Saturday, January 15, 2011

Learned Helplessness

NPR and it's stealth Xtian-extremist, Barbara Bradley-Hagerty [yes, her!], must think its listeners are like the poor dogs of Martin Seligman's learned helplessness experiments: after being subjected to pain that they cannot control, they simply lie there and whimper when subjected to shock after shock - even when a way of escaping is provided.

Fortunately, listeners are not always as ignorant as NPR must think they are. On Thursday's ATC, Bradley Hagerty reported on the Army's "Spiritual Fitness" test, and kept the focus solely on the legal/Constitutional issues of the story, while completely ignoring very important facts and context that are essential to a full understanding of the case. Fortunately some of the commenters at the NPR site were not about to let her distort the history of the case.

One listener, providing the relevant link wrote:
"NPR left out a major part of this story, which was reported last week by and then reported by Countdown with Keith Olbermann. The person who is responsible for coming up with this crazy idea is Martin Seligman, who was also the inspiration for the CIA's torture program."
The listener noted that no credit was given to for the story.

Another listener, complimenting the mention of the piece, noted that had covered the war-profiteering and slippery ethics of Martin Seligman angle of this story even earlier. Unsurprisingly, NPR and Bradley Hagerty, made no mention of this either.

Understandably, to fully cover this story, NPR would have to violate its own tortuous Torture-That's-Not-Torture policy. Readers here are under no such restraints and should feel free to read more about Seligman's "unwitting" involvement in the Bush era (now Obama era) torture programs. Martin Seligman's rejection of being complicit with torture is interesting, Scott Horton's Q&A with Jane Mayer is helpful, and Andrew Sullivan's ruminations are worth looking at, too.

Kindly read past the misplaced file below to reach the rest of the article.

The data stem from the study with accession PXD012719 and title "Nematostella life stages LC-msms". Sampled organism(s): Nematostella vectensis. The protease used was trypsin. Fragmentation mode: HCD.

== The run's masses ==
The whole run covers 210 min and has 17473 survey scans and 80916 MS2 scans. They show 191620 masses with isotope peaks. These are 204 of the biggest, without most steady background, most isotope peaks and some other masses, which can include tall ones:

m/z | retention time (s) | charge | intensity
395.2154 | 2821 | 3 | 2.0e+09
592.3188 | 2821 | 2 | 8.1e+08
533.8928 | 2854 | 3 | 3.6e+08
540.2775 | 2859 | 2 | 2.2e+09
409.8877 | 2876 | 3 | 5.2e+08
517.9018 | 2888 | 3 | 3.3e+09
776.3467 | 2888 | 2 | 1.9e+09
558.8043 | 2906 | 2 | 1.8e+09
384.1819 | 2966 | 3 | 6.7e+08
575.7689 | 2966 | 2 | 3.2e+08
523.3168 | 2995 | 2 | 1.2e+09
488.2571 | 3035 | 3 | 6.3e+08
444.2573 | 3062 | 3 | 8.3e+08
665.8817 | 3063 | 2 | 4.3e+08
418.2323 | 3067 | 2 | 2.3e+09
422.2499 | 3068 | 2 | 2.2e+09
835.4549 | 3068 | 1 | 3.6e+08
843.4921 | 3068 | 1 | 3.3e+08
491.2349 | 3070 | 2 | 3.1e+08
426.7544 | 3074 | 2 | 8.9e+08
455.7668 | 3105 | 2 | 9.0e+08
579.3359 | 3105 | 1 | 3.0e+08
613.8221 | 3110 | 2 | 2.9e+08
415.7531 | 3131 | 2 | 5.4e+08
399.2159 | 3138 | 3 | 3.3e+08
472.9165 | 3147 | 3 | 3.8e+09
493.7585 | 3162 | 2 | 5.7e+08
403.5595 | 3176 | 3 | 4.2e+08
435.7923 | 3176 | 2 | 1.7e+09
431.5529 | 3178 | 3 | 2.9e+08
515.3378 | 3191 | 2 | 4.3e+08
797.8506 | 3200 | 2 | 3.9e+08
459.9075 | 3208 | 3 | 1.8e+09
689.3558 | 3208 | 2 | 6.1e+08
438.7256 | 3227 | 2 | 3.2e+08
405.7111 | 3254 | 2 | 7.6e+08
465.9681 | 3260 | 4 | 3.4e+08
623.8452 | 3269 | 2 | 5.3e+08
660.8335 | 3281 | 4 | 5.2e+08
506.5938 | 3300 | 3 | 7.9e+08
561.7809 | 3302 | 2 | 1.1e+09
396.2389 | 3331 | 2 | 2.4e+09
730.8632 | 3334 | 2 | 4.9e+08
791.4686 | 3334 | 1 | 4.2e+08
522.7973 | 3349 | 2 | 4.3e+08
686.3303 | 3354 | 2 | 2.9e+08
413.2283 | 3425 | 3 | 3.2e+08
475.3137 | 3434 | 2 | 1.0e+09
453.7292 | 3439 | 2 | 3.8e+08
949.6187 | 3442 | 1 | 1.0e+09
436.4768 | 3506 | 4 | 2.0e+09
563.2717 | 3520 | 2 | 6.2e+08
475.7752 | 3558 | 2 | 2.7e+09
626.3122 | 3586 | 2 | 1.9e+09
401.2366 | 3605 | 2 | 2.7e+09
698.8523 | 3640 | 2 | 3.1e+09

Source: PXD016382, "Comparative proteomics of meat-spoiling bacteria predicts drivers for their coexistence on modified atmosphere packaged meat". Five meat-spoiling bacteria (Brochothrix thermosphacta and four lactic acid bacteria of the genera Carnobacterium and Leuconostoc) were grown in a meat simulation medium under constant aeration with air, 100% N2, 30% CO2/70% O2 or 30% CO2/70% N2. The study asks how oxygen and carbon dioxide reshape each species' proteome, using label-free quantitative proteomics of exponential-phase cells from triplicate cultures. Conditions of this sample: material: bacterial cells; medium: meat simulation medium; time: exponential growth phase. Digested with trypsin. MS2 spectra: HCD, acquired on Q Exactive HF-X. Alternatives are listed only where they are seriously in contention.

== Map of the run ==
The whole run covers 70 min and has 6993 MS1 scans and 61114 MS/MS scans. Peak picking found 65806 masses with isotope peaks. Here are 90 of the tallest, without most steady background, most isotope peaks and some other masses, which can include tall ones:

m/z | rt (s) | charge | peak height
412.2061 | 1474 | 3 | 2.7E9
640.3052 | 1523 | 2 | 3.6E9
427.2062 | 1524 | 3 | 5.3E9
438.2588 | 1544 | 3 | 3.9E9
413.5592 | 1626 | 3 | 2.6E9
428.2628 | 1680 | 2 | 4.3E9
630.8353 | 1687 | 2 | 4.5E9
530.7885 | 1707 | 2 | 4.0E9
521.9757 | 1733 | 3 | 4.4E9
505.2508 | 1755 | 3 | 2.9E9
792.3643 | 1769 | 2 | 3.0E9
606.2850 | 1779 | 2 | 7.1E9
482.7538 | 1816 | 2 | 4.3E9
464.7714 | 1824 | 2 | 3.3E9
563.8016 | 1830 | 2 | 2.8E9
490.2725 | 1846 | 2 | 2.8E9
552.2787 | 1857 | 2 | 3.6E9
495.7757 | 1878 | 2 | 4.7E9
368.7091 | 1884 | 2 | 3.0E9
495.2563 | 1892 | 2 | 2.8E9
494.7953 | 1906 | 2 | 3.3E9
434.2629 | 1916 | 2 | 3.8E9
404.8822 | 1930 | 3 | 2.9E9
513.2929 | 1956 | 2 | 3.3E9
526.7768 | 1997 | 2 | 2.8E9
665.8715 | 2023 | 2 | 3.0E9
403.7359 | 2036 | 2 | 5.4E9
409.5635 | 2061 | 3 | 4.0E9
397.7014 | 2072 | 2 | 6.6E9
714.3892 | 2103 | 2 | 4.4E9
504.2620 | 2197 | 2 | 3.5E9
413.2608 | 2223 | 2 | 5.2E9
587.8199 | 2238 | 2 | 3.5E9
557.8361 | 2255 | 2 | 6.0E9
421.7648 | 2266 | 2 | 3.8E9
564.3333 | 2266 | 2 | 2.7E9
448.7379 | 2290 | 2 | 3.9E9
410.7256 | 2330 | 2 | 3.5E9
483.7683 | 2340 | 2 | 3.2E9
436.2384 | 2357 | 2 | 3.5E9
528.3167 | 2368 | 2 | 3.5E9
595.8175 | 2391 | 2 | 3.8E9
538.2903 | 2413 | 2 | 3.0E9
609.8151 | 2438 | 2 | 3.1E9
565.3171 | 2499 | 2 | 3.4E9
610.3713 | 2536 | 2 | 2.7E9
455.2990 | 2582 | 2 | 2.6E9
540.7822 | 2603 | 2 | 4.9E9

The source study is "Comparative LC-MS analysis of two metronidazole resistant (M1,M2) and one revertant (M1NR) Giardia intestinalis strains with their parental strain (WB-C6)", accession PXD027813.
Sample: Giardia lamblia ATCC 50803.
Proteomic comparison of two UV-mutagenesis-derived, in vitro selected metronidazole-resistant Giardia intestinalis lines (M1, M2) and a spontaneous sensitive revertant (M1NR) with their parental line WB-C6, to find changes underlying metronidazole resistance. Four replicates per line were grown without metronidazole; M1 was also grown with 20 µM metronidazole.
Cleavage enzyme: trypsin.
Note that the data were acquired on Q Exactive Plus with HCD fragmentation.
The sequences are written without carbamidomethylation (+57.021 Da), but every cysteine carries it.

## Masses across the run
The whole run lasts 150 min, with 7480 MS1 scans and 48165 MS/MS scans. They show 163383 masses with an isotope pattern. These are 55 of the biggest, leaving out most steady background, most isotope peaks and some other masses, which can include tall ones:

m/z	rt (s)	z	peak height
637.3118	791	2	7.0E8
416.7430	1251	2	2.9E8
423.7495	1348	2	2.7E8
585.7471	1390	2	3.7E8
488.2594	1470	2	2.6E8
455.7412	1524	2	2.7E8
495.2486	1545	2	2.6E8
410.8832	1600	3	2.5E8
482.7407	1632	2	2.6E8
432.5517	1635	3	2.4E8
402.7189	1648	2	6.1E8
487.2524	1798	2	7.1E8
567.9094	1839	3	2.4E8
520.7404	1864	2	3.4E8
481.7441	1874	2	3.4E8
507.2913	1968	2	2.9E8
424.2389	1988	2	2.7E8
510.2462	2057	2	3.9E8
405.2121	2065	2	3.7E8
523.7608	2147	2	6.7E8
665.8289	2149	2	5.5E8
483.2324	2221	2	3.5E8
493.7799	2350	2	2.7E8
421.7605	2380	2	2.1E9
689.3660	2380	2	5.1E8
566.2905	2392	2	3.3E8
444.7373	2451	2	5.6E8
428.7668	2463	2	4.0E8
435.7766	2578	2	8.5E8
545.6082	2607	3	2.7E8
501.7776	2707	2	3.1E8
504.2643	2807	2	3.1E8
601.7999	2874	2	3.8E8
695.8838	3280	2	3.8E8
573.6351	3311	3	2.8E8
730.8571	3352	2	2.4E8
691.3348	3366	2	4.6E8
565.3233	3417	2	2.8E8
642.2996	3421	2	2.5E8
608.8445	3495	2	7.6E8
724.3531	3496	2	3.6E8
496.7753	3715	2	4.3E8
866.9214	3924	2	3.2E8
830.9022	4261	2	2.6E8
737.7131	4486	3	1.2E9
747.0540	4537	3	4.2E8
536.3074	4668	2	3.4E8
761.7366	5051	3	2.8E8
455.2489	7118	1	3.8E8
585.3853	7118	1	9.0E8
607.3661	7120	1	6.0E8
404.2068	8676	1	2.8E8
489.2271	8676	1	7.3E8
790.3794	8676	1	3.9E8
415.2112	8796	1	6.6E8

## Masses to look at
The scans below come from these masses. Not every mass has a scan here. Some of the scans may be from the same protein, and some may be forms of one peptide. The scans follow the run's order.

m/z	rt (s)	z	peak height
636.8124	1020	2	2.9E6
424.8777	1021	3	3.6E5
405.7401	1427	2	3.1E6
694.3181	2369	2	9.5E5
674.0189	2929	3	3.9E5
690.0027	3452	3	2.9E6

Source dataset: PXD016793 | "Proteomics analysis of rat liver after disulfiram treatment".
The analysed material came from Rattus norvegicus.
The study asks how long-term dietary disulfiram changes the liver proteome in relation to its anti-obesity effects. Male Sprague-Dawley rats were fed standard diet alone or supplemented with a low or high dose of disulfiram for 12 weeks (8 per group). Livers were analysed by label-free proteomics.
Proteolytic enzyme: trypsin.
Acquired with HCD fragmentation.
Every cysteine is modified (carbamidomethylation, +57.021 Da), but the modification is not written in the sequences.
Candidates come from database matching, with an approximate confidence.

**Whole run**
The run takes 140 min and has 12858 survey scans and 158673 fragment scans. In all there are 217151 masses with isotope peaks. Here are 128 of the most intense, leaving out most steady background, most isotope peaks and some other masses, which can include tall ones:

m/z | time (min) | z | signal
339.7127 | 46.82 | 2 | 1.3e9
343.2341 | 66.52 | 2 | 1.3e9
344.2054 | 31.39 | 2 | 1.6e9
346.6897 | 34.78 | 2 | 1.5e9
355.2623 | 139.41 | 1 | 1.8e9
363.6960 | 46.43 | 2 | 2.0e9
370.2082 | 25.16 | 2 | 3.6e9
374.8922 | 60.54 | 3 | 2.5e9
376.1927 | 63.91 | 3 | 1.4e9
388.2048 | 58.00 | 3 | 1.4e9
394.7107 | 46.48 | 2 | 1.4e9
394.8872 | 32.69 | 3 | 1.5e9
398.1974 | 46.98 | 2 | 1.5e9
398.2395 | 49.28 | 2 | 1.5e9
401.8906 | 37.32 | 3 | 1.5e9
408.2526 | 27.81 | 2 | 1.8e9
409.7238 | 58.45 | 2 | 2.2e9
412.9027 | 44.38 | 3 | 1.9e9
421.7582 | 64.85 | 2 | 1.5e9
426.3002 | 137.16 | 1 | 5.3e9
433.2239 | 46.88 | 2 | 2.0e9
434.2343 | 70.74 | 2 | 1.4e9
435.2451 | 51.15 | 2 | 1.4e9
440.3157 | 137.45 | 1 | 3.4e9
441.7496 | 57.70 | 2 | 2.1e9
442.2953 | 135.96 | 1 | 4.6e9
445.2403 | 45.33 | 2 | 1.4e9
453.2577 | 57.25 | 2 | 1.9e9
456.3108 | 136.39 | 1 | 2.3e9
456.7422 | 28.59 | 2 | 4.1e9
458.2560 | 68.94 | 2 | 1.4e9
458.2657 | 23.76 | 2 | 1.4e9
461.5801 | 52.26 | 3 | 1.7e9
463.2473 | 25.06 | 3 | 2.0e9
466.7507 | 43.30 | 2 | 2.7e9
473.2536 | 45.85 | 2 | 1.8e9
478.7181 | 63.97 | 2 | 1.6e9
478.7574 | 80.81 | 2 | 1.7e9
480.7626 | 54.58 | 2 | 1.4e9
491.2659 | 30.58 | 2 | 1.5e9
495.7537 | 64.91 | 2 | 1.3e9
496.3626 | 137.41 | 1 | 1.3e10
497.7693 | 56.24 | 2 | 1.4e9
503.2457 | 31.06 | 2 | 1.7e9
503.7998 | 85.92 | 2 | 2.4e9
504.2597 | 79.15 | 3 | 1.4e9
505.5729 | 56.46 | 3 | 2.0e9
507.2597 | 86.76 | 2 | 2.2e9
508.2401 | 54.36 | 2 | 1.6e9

I should note that General Warlove appreciated Ms. Bradley Hagerty's narrow focus.


Anonymous said...

NPR plagiarizes as a standard practice.

No surprise there.

Anonymous said...

Almost 4 minutes of "coverage" by Scott Simonizer and Eleanor Beardedlady of the popular uprising in Tunisia that overthrew their 23 year dictator AND not a single mention of the role played by wikileaks in leaking cables that called Tunusia a police state.

Once again, it is NPR propaganda by omission, something at which Simon and other NPR hosts seem to really excel.

Simon is almost certainly aware of the wikileaks connection here because it is ALL over the news (even the AP article on NPR's site mentions it).

Anonymous said...

Here's the link to the Simon piece.

Patrick Lynch said...

After reading the blog link about BBH, is there anyone at NPR who doesn't have a conflict of interest?

I had already read the Truthout piece on the spiritual fitness test and knowing how NPR does things am extremely grateful I didn't hear the ATC piece. I've cut All Things Considered completely out of my life.

Having already read most of the linked articles, hearing the actual NPR broadcast would have been enraging for their sins of omission.

Anonymous said...

NPR and many of those in Washington (including Obama) push what Glenn Greenwald refers to as

vapid notions of "civility" a means of justifying what they're actually advocating (we may be defending repulsive and destructive ideas -- we're cheering on wars and insisting on legal immunity for torturers -- but at least we're doing it in a soft-spoken manner while sitting in plush think tank conference rooms with name plates and pitchers of water, which entitles us to respect and deference).
//end Greenwald quote

I would add that they also use similarly vapid notions of "class warfare" and of "patriotism" and of "security" and of "original intent" (of the Founding fathers) "as a means of justifying what they're actually advocating".

In other words, rather than address legitimate concerns, these fine folks cut the conversation short by labeling (and often libeling) any who dare to criticize them.

Anonymous said...

RE: calls for "civility"

Of course, Obama is one of those calling for "civility", after dramatically stepping up drone attacks in the Afghan and Pakistan theaters, which has killed HUNDREDS of civilians whose only crime was being in the "wrong place".

How "civil" was that?

Obama also suggested last year ("jokingly" of course) that he might send a "predator drone" after the Jonas Brothers if they went anywhere near his daughters.

How "civil" is that, to actually joke about such things?

Obama got a Nobel Peace Prize and has just been called a "patriot" by John McCain.

Not all of us view such things as either Peace Prize worthy OR "patriotic".